Iran to Issue Foreign Currency Debt Instruments

Reuters is reporting that Iran has allowed its banks to issue debt instruments in foreign currencies. While the report describes the move as a way of attracting foreign investment capital to make up for reduced oil revenue, it also portrays the Iranian central bank’s attitude as pretty nonchalant about the whole matter. The emerging consensus on Iran, Russia and Venezuela is that falling oil prices are going to limit their ability to realize their ambitious troublemaking agendas in their respective parts of the world. That’s very likely. And to the extent that Ahmadinejad and Chavez used their oil revenue to […]

The Operational Impact of the Iraq SOFA

Nathan Hodge, on assignment in Iraq and writing over at Danger Room, discusses the operational adjustments required by the soon-to-take-effect SOFA: The new catchphrase here is “warrant-based targeting”: U.S. forces willneed to secure warrants from Iraqi judges in order to conduct missionsto detain suspects. How this will work in practice, however, is stillsomething of an open question. This had struck me upon reading the document last month, but it’s worth pointing out that despite the emphasis placed on a light fingerprint in the COIN tactics that guided the Surge, “light” is used in comparison to war zone environments. What we […]

F-22: Ain’t Buying It

I mentioned my email correspondence with Sam Roggeveen, editor of the Interpeter. Here’s a note he sent me regarding a recent post on the increasingly endangered F-22 procurement program: You raise the possibility that US stimulus spending might find its way to the arms industry and that items like the F-22 will be offered toJapan and Australia. I really wouldn’t worry too much. Arms spending may be stimulatory inthe US, because it is domestic spending. But although Japan andAustralia are not as hard hit by the global financial crisis as the US,it is biting, so both countries will want to […]

While many observers of U.S. foreign policy have in recent years lamented the state of U.S. public diplomacy, Radio Free Europe/Radio Liberty is widely seen as a bright spot amid a dim post-Cold War record of communicating and promoting U.S. values and interests to the world outside the United States. Radio Free Europe/Radio Liberty serves as a “surrogate” free press in countries around the world where such doesn’t exist, charged with promoting “democratic values and institutions by disseminating factual information and ideas,” as its mission statement puts it. Through the Internet and over the radio, RFE/RL broadcasts in 28 languages […]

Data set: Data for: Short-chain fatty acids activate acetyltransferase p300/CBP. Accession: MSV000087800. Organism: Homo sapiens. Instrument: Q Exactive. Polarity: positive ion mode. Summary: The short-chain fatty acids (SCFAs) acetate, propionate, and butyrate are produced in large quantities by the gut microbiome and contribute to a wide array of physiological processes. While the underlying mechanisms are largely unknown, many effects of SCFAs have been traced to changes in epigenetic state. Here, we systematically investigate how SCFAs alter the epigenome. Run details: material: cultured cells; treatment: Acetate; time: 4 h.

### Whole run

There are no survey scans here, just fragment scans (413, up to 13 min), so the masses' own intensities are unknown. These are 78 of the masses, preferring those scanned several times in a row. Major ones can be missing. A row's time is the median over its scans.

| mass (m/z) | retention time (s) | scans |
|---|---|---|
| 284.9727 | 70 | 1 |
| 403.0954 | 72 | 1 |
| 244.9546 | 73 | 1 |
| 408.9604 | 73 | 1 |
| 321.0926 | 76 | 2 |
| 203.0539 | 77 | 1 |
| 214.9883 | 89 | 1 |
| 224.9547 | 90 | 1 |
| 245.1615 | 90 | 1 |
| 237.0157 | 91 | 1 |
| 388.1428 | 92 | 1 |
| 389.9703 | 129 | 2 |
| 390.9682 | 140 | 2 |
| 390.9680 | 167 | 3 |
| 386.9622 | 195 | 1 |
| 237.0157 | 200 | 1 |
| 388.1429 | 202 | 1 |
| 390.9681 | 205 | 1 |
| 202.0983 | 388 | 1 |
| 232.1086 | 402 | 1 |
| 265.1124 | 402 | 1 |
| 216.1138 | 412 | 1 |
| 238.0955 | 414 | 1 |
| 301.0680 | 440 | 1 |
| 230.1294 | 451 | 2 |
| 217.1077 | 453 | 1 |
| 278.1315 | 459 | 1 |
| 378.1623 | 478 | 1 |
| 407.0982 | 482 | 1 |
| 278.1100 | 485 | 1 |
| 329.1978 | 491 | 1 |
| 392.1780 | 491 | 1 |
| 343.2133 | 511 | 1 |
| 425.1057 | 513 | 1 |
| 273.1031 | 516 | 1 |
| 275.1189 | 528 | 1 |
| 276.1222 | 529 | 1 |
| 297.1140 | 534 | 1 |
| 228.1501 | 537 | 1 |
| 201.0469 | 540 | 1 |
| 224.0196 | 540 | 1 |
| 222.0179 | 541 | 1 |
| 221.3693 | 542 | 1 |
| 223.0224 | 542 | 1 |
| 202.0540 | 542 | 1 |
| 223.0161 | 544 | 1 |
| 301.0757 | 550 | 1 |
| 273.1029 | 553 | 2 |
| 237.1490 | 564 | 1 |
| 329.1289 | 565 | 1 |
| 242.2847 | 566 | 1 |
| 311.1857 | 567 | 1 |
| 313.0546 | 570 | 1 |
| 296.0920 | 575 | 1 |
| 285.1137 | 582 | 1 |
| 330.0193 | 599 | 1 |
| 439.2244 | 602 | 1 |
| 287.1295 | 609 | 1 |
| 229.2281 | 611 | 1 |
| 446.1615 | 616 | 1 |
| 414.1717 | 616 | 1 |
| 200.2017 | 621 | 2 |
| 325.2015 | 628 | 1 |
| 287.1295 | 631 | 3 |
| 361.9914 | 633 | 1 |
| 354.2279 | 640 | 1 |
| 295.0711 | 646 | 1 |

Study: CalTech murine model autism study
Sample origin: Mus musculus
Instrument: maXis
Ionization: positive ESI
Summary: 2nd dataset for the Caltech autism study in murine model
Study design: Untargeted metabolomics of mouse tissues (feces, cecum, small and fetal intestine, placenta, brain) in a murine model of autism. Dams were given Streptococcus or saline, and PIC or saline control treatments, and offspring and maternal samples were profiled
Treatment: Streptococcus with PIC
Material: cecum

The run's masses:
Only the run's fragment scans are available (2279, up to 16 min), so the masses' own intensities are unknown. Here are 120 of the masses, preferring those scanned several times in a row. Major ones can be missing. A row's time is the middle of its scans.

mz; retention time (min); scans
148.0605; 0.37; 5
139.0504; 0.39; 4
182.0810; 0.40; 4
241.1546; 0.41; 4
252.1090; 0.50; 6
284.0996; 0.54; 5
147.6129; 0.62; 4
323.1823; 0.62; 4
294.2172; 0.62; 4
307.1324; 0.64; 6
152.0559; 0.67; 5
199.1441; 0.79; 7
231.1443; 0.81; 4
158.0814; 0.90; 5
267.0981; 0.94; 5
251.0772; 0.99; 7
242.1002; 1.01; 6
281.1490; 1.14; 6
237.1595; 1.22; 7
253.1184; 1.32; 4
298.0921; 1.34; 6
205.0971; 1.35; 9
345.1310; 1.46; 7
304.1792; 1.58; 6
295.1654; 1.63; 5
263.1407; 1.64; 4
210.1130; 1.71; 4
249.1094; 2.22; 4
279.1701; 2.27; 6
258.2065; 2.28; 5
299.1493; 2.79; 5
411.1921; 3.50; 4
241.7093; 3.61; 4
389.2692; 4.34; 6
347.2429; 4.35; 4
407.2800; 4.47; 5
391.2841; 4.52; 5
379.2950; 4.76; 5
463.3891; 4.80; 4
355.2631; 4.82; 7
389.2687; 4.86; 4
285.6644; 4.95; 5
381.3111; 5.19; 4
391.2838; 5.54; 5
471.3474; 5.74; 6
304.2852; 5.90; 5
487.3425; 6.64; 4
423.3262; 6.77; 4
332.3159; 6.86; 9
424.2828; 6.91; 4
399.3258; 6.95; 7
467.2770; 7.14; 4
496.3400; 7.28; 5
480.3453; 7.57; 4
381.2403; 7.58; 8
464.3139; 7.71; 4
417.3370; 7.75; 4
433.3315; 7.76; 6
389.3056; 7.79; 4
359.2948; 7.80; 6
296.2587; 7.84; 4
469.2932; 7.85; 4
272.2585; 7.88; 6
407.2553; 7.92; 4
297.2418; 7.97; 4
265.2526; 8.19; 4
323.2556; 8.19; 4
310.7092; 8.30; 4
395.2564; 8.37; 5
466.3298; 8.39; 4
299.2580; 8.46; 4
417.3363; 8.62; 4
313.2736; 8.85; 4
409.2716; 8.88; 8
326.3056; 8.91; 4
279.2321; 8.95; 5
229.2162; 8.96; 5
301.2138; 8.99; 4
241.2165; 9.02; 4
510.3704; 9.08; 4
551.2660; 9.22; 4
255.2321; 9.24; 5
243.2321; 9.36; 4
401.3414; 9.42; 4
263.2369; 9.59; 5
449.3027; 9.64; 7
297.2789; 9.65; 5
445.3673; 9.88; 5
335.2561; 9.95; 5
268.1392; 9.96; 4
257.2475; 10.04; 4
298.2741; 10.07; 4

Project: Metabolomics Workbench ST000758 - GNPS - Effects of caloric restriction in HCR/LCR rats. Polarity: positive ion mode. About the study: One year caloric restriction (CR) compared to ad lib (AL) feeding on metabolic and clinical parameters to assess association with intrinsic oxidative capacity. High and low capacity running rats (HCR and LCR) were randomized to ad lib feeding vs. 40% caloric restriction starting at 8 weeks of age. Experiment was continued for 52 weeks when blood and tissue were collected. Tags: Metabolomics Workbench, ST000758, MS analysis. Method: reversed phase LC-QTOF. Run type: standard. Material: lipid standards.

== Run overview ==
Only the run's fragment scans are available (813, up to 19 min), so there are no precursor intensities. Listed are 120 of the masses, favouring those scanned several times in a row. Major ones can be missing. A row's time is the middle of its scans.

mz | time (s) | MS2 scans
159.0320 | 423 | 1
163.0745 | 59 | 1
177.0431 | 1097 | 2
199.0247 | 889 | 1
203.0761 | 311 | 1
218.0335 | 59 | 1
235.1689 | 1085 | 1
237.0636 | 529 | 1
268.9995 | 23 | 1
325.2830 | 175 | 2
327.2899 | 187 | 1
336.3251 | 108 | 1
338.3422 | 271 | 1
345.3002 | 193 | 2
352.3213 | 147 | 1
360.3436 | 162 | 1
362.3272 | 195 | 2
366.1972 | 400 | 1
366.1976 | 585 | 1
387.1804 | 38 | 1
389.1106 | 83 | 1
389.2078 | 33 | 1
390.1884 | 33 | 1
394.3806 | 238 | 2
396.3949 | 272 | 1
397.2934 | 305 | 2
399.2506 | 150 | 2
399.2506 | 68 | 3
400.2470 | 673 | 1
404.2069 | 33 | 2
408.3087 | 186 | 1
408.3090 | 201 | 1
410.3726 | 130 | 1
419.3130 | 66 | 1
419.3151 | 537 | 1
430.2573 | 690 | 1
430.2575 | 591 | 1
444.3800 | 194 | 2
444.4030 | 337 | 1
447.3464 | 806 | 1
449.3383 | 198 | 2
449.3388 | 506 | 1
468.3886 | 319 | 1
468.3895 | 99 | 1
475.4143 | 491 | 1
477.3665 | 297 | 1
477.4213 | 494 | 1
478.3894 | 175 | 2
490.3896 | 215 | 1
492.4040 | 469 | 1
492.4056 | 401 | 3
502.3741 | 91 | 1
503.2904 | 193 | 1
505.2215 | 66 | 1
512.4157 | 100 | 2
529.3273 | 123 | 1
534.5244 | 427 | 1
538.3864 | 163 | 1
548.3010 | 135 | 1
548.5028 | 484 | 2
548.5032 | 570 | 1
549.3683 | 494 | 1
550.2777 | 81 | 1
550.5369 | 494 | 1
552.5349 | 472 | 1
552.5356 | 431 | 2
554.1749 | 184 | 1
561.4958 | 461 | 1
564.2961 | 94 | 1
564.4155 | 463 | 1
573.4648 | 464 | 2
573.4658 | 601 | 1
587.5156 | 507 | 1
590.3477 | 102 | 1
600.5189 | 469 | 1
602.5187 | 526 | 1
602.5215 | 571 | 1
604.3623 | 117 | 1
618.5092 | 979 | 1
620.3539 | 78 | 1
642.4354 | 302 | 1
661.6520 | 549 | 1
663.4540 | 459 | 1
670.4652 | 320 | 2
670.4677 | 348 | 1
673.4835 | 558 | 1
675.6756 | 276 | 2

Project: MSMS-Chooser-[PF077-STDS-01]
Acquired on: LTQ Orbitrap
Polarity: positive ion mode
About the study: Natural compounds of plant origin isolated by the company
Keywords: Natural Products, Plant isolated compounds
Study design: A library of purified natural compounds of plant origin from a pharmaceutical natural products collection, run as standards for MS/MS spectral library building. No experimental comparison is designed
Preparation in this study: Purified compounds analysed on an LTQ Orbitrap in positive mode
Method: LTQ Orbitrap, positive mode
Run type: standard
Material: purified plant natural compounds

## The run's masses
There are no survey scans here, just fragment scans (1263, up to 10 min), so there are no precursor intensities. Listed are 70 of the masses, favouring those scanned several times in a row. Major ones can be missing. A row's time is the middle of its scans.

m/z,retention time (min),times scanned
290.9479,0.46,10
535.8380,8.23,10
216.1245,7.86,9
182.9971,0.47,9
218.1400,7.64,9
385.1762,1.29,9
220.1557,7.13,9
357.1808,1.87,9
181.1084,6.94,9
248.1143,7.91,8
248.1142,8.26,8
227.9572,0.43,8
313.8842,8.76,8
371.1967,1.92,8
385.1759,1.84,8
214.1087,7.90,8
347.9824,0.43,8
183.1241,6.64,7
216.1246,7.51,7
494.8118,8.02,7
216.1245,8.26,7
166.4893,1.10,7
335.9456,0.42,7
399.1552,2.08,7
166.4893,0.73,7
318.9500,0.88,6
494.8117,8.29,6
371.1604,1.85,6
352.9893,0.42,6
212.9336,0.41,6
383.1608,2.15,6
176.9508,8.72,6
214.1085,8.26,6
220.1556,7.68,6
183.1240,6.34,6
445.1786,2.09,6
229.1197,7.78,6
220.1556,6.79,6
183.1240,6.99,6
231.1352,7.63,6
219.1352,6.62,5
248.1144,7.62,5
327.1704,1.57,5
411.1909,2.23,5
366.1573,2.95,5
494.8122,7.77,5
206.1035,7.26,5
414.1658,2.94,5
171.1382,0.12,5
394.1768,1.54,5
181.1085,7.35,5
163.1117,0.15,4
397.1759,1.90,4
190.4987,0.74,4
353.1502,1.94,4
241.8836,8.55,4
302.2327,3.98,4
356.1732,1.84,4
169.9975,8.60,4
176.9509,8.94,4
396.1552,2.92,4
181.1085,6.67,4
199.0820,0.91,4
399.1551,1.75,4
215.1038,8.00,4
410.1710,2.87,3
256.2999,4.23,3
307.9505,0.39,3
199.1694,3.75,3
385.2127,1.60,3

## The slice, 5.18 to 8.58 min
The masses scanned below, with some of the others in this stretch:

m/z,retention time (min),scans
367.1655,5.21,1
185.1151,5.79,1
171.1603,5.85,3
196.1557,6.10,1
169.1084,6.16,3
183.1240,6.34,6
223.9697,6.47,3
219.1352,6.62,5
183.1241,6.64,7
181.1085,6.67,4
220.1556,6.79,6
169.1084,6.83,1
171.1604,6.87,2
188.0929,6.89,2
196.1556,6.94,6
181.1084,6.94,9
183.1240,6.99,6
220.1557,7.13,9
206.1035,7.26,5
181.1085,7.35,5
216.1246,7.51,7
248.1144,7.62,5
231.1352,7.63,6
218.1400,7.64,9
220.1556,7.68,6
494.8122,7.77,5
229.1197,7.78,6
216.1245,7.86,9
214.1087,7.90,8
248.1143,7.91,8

Regionalism and the Fragmentation of Power

I’ve been thinking a lot about regional approaches the last few days, ever since this sentence from David Axe’s WPR piece on the India-Pakistan rivalry set off some bells and whistles: The State Department’s approach to Centraland South Asia is still based on what [the RAND Corporation’s Seth Jones] called a “Westphalian” model,with U.S. ambassadors in each country pursuing separate, strictlynational strategies. “State’s responses tend to be more diplomacywithin country, instead of at regional level.” “Ideally, therewould be a White House position that is much moreregional[ly-focused],” Jones said. “It’s been floated by some in theObama campaign.” The way in which […]

Former Prime Minister Benjamin Netanyahu’s chances of returning to power in Israel received an unexpected and potentially devastating blow following Tuesday’s primary vote by members of his party. Likud voters watered down their party leader’s entire electoral strategy, thus reviving the chances that Foreign Minister Tzipi Livni and her Kadima party will have another opportunity to form a government. The conventional wisdom — and what all opinion polls still predict — is that Netanyahu will become Israel’s new prime minister after next February’s election. And yet, conventional wisdom is often wrong, and this may well prove one of those times. […]

The Economics of COIN

I’ve written before about the macroeconomics of a counterinsurgency-based security posture, and specifically how COIN resembles a transfer of wealth, as compared to WWII, a.k.a. the “public works program” that ultimately got us out of the Great Depression. Andrew Exum of Abu Muqawama obliquely makes a similar point in a post titled “When Guns = Butter”: This is a genuine conundrum.Does one, in an effort to trim the budget, cancel the F/A-22 program?Or does one, in the midst of a severe recession, keep what has become afederal jobs program? In addition to trimming the budget, the justification for cutting the […]

BLAIR’S OPTIMISM — Thetrouble with Tony Blair is that he’s so good with words that you tendto forget the message and just sit back and enjoy the music. Thinkingback on it, though, his report on the state of play in theIsraeli-Palestinian impasse, delivered in Washington to members of theCouncil on Foreign Relations, seemed to offer little concrete evidenceof progress. The former British prime minister has spent thepast year as the Middle East Quartet’s point man in the region. Hisfour-point plan for jump-starting the peace process was clearlyaddressed to the Obama administration. (What isn’t, these days?) But toborrow a current Afghan […]

Gates on Strategic Balance